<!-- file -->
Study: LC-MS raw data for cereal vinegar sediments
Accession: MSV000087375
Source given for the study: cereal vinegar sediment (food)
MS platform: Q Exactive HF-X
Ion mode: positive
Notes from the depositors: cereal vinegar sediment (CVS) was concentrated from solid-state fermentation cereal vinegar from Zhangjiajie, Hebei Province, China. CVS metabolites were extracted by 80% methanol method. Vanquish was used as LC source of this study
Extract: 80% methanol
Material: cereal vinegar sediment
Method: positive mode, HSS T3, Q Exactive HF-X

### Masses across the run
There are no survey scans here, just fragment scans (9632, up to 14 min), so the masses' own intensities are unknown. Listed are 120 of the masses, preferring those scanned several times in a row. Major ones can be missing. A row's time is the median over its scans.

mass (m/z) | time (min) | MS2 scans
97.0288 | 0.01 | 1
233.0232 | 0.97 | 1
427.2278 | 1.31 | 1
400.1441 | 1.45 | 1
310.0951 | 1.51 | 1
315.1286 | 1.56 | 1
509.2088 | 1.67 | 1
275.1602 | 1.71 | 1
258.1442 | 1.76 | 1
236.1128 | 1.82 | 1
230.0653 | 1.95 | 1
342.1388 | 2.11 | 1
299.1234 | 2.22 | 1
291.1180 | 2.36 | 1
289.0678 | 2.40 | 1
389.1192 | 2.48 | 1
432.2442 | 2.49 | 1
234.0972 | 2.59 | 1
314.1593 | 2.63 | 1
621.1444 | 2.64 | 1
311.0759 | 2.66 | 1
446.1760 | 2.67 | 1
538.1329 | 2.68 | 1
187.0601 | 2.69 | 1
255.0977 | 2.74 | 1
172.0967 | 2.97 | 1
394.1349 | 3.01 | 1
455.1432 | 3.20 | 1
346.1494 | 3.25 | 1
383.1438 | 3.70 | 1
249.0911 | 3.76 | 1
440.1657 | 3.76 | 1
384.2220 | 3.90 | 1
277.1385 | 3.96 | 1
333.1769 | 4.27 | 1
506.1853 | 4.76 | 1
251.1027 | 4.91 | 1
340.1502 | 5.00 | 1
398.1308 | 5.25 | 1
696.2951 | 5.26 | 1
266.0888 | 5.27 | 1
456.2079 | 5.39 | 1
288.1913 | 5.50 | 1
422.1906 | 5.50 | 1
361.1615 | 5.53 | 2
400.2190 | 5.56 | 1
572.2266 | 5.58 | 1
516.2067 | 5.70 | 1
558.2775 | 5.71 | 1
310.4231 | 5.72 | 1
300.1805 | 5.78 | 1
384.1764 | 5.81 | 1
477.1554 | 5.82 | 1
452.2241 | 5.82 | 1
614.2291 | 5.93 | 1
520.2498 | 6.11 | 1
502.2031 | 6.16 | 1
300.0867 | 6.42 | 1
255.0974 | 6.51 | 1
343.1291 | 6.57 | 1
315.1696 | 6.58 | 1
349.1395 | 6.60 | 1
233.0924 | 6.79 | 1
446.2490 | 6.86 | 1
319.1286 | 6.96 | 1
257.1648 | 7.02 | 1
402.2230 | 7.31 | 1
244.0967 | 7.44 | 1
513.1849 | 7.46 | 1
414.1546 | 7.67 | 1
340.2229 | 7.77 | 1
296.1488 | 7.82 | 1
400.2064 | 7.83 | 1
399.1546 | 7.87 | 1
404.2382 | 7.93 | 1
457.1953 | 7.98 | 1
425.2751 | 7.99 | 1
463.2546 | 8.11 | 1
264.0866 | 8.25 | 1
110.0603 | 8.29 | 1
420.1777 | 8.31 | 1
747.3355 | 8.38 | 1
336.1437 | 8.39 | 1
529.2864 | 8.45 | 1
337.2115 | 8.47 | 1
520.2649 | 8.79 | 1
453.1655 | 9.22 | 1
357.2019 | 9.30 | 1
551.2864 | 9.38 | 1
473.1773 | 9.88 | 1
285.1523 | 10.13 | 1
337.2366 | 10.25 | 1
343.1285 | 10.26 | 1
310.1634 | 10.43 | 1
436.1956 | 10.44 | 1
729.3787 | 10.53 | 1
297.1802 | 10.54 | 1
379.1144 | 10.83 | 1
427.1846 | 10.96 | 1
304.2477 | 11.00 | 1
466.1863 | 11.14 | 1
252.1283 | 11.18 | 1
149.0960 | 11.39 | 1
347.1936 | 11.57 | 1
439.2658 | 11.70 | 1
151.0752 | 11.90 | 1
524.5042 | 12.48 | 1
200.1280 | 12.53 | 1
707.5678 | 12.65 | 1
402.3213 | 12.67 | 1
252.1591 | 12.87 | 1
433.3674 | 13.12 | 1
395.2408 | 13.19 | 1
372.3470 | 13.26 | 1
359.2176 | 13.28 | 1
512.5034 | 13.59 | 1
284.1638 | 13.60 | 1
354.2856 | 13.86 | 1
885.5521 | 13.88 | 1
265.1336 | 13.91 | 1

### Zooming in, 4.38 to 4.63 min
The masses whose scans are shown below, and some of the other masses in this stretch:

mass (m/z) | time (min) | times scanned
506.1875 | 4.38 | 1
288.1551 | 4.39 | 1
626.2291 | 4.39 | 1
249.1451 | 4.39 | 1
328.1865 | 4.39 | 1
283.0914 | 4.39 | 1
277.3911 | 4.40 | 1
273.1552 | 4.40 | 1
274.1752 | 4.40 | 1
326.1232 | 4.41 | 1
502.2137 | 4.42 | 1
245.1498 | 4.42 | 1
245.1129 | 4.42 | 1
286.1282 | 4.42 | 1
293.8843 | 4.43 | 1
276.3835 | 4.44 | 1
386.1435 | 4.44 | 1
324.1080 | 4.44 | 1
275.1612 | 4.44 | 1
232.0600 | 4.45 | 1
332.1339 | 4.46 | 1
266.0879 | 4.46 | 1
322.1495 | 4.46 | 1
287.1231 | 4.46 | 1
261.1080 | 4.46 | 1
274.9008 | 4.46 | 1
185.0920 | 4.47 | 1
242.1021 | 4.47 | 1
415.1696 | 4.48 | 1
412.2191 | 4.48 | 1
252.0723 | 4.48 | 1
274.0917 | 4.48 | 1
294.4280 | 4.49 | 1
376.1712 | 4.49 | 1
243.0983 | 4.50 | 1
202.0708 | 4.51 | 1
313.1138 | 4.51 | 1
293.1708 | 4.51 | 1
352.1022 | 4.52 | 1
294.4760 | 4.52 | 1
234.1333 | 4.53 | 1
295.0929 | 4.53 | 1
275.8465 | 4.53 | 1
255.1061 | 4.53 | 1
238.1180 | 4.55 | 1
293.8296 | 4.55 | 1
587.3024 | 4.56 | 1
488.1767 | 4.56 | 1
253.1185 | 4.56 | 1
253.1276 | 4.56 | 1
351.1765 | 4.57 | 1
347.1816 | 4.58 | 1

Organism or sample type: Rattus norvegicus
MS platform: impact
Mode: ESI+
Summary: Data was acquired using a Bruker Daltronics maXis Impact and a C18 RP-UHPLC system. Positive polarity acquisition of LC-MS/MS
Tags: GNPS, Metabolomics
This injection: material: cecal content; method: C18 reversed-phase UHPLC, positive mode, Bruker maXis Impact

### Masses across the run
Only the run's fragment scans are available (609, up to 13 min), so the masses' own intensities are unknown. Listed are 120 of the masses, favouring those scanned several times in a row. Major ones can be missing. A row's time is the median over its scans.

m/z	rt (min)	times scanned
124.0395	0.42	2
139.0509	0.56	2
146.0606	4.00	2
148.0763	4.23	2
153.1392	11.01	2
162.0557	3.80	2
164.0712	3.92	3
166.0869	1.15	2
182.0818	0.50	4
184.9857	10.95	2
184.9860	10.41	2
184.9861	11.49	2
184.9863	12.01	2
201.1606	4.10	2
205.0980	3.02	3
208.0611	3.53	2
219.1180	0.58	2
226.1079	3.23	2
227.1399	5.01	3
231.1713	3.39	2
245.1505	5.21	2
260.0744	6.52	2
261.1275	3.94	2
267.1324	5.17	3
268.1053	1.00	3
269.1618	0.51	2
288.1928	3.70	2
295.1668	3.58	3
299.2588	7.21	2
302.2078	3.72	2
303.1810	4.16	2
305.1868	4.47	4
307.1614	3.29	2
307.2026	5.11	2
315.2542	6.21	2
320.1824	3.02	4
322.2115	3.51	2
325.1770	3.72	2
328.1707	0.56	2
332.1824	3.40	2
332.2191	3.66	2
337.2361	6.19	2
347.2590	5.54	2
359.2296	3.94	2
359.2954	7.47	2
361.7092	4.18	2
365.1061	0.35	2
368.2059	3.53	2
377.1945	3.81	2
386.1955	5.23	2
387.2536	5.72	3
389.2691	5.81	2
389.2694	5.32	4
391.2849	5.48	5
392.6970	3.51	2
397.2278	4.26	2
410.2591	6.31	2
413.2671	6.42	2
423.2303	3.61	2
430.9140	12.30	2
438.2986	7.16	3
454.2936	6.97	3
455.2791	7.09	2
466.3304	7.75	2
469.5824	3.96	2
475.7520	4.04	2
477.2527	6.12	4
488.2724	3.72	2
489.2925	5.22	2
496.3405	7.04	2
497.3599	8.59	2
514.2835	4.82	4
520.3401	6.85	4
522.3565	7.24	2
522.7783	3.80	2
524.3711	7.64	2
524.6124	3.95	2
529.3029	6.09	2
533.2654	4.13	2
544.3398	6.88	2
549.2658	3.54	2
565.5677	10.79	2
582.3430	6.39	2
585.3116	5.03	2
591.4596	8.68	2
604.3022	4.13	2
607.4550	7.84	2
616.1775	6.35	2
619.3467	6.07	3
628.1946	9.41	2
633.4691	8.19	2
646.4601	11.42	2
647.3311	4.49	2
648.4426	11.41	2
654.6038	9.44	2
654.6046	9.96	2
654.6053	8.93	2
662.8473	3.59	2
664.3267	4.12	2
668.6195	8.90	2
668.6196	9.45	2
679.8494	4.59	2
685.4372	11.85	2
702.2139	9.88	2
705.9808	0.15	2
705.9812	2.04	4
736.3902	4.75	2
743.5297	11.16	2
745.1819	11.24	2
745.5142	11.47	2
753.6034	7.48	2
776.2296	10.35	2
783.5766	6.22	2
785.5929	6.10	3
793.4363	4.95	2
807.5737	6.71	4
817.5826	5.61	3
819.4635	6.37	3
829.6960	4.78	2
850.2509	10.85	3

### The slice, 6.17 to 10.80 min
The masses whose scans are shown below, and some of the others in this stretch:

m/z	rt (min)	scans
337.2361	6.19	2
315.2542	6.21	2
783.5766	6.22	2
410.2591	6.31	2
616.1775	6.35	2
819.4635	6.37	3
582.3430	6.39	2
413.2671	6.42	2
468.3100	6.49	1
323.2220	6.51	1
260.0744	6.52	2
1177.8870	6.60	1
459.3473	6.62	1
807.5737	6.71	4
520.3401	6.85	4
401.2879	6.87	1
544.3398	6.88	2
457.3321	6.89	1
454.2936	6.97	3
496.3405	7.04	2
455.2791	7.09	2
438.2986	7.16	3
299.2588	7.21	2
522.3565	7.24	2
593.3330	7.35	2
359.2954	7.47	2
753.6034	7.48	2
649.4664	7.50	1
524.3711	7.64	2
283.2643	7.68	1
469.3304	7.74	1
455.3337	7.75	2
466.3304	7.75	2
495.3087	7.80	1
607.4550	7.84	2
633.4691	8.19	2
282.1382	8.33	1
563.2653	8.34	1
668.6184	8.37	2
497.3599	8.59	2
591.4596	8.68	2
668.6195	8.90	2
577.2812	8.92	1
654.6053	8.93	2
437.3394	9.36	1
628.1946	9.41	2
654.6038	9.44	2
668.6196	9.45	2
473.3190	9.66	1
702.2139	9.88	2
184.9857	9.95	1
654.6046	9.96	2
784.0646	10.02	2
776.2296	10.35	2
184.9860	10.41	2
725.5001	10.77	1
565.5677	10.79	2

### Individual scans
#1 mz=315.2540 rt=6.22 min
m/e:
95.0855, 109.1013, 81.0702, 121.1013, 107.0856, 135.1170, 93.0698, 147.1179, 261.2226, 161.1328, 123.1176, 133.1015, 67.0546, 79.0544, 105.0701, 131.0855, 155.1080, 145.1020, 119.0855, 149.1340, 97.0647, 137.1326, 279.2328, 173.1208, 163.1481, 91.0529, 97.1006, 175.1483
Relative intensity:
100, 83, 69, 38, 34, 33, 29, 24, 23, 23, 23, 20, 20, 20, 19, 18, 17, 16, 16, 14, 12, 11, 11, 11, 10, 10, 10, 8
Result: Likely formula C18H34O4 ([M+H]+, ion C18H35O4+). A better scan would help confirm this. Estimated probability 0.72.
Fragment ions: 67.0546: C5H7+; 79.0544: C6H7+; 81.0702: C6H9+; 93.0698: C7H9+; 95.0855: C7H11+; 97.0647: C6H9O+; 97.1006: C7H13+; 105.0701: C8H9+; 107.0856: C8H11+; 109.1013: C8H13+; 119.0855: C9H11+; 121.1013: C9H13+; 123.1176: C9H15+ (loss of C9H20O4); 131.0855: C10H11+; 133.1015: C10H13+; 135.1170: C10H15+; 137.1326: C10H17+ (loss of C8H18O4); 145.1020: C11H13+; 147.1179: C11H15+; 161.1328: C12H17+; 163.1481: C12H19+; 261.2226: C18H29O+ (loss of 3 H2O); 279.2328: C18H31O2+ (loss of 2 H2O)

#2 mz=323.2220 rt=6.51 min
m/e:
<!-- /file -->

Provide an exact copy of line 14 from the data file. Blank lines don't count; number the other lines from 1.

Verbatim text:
233.0232 | 0.97 | 1